The vet is REALLY, REALLY pushing the surgery…I’m not doing Clark long term harm by not opting for surgery…right? You would think it by talking to him.

Anywho, thanks for checking in and the great direction. You idea to crate him at night helped everyone out!! ;0)

I will keep you posted on progress…just might be a little longer than 4 weeks.

Have a wonderful week!

Me:

Ok, so, I’m going to tie in our texts here and I think we should have a recheck to keep you guys on task…so that you see the improvements, and Clark improves, and others may see and reevaluate their insistance on surgery.

In Clark’s case, I don’t hear that anyone is concerned about gross malformation of the pelvis or a femur that is deformed beyond function, so there is no clinical reason to not employ muscle-building & joint strengthening techniques to appreciate improvement. The reports you have given me, verbal from the vet and the view of the x-rays, don’t indicate “horrible hips” and don’t indicate hips beyond the level at which others have improved without surgery. Clark is young. Perhaps your intervention staves off the need for surgery for the remainder of his life or perhaps it serves him well until he is older and then you may re-evaluate.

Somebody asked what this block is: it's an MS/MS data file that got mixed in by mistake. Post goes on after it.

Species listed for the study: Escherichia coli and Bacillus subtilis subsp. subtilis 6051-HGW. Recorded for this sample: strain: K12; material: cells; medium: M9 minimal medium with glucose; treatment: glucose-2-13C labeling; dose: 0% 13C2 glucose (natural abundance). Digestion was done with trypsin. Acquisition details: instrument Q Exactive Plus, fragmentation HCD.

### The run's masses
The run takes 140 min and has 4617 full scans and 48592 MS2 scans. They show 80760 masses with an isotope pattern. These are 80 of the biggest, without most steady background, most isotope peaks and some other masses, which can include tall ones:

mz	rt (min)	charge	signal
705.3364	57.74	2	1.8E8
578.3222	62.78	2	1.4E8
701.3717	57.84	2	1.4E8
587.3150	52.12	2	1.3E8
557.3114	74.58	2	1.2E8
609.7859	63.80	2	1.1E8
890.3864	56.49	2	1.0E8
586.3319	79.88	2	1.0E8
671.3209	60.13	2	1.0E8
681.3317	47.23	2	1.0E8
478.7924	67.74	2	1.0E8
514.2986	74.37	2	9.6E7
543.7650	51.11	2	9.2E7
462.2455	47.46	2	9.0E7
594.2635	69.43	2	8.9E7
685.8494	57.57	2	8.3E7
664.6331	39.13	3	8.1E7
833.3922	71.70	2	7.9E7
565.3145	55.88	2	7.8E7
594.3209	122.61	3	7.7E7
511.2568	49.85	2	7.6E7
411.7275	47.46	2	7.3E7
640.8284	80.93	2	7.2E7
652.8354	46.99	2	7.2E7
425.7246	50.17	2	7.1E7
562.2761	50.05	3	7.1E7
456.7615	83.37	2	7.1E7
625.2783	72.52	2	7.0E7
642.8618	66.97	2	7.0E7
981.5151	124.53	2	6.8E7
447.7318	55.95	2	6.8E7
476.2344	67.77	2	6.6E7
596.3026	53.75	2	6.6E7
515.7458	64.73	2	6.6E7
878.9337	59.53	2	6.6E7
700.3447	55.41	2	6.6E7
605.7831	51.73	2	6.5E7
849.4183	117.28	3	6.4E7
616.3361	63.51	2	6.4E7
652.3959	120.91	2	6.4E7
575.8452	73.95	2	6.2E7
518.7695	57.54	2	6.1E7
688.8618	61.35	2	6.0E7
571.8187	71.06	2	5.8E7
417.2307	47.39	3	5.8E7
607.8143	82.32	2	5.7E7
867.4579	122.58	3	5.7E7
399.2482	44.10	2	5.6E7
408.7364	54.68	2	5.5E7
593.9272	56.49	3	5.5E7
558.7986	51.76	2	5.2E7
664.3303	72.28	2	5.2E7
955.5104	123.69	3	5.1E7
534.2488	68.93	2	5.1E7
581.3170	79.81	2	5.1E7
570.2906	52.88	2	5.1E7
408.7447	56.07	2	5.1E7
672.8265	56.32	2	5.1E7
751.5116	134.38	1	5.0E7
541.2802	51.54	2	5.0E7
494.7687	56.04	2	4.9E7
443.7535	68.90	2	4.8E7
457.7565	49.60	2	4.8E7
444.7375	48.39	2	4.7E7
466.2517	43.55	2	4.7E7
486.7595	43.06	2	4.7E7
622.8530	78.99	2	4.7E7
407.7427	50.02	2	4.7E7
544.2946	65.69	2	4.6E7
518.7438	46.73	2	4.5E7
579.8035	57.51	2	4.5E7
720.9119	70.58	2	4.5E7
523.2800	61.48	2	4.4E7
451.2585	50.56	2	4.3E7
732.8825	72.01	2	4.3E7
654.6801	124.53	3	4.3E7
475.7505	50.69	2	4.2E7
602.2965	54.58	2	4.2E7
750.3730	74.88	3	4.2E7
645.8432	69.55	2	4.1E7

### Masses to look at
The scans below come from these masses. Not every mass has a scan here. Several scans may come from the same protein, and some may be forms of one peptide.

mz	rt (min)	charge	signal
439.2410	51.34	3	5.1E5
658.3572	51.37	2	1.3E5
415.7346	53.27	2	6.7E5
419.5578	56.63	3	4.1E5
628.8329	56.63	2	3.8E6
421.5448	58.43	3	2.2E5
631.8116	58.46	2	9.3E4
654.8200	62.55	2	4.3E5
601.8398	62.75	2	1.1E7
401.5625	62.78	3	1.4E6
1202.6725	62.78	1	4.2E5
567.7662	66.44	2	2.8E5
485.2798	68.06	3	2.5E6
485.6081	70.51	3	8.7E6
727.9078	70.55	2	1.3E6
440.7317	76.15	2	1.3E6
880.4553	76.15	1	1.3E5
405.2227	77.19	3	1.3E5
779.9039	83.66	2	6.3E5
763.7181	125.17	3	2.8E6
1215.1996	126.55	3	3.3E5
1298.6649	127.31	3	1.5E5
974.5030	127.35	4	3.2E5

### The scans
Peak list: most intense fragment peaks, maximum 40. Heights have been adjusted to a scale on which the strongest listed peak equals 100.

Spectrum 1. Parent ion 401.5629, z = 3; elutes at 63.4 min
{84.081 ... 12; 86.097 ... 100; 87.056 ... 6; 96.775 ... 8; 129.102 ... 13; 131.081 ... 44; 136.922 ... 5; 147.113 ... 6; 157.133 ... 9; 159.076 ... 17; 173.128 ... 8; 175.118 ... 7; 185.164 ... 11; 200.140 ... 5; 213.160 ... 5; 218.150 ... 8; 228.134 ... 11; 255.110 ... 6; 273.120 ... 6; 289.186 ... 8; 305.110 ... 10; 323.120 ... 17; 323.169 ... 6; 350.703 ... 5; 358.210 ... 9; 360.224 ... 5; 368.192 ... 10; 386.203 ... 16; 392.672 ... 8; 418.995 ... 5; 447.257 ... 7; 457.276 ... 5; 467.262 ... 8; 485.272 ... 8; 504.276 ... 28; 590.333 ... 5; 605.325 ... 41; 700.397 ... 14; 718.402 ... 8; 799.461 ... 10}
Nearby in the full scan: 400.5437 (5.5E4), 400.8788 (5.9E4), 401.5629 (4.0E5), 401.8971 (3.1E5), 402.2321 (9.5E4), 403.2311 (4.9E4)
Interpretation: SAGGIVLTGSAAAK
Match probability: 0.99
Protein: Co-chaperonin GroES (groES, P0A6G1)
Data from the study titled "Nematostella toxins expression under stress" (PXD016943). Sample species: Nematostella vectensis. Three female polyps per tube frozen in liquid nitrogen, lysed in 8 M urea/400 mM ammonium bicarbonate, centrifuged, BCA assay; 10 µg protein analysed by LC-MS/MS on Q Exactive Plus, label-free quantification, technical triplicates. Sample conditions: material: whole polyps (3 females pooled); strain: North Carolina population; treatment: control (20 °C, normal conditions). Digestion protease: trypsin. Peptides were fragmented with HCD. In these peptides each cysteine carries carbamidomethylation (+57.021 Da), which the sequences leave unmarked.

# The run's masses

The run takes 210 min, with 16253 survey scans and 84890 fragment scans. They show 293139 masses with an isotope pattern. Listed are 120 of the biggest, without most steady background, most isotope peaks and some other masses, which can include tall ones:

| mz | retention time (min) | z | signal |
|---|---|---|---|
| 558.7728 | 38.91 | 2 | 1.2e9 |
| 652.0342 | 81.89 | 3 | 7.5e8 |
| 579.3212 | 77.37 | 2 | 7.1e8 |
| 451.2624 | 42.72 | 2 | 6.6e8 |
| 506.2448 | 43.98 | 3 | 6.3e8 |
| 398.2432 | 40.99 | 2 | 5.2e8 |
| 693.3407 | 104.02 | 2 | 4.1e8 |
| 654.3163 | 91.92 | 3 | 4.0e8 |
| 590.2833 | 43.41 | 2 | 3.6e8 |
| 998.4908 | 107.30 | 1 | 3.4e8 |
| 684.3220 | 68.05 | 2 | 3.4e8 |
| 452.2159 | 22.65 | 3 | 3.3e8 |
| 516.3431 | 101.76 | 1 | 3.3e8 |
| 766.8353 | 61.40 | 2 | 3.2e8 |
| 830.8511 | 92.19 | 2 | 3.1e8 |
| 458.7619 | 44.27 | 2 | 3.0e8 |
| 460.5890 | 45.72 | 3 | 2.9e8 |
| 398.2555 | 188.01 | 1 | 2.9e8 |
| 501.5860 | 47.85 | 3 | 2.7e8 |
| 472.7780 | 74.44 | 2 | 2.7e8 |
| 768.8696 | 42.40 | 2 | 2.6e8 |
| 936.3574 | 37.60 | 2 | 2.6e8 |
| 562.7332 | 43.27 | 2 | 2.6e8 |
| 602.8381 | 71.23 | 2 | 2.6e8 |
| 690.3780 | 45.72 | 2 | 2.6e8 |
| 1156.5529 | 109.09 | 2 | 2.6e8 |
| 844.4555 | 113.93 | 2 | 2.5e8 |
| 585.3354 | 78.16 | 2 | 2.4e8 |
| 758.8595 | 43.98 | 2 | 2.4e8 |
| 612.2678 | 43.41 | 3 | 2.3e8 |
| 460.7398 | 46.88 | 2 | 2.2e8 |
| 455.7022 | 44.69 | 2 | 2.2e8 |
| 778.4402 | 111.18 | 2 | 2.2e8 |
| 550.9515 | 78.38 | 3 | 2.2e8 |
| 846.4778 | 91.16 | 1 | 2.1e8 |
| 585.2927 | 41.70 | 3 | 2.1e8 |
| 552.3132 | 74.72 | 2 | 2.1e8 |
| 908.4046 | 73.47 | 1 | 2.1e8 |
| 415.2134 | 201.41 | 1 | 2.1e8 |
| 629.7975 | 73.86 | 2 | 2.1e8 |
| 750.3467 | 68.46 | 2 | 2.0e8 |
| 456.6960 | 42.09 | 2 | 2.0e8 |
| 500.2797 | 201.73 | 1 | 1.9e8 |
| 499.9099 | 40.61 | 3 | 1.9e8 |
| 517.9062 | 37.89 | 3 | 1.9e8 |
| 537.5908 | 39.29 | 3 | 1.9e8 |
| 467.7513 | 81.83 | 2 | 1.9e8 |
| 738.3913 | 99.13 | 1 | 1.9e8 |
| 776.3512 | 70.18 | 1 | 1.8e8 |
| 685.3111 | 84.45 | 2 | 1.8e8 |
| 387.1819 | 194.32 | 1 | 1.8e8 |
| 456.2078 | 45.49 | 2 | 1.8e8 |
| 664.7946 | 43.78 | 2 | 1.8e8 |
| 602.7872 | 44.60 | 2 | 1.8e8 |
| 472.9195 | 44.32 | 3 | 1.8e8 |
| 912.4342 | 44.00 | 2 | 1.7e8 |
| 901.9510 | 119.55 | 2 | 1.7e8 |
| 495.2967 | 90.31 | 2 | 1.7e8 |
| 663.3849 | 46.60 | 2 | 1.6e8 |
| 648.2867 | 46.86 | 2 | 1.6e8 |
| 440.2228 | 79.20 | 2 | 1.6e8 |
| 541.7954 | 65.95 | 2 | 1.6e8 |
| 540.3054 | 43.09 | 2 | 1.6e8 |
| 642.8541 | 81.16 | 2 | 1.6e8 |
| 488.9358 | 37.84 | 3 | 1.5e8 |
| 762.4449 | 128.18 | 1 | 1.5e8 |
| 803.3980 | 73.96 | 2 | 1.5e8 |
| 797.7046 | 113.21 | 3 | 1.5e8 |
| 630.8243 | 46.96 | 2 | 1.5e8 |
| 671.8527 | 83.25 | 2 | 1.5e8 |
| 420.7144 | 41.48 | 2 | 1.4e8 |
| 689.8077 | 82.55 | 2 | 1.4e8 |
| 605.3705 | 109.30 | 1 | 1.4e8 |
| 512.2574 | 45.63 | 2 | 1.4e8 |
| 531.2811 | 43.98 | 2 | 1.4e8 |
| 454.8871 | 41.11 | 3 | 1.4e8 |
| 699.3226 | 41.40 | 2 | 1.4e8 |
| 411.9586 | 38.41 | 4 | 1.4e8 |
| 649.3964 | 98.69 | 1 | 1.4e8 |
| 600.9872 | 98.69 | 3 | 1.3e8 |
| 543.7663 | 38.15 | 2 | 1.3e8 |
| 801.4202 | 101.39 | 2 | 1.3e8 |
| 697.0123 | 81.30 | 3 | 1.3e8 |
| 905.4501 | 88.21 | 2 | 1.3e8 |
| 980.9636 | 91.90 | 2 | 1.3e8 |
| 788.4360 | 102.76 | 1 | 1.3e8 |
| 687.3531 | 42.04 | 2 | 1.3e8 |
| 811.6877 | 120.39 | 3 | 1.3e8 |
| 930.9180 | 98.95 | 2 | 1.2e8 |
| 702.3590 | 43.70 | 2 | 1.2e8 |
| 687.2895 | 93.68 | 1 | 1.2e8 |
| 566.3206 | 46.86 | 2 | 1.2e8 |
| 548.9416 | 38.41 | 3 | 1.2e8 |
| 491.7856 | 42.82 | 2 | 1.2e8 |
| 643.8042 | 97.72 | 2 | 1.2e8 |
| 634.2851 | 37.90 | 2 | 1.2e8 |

Usually in a case like this pain control plus the right type of exercise slowly improves the body and therefore the situation.
Some dogs improve, some don’t. The ones that don’t usually have owners who don’t do much of the protocol. So, if they keep doing the same thing as before, they get the same result, yes?

I don’t think you are in that catagory.

You guys represent a lot of families I see in my practice, in that you have two working adults, small child(ren), other dogs, etc…and several variations of this norm exist, of course. This norm is perfect for my home-based protocol because it only causes home-based disruption, in that you only have to sacrifice a little time, and my recommendations are based on 30+ years of my understanding of program design for improved function. This combo brings the biggest benefit, greater results, when all factors are weighed. And there is always the option to pay me to come do the exercise and drill work.
I know you get that

And of course my perspective is a little more broad, because I have seen a lot of what happens to animals in a wide variety of circumstances.

The most predominant point I make to clients is that the protocol does not get easier if the animal has surgery; in fact, it becomes an absolute necessity in order for the healing to occur and for the desired outcome from surgery. Without surgery, using my protocol, there is more room for letting something slip with less immediate ramifications, the main two of which post-surgically would be great damage to the surgery and money down the drain, since re-dos aren’t free (in most cases).

More than that is the additional stress and pain for the animal.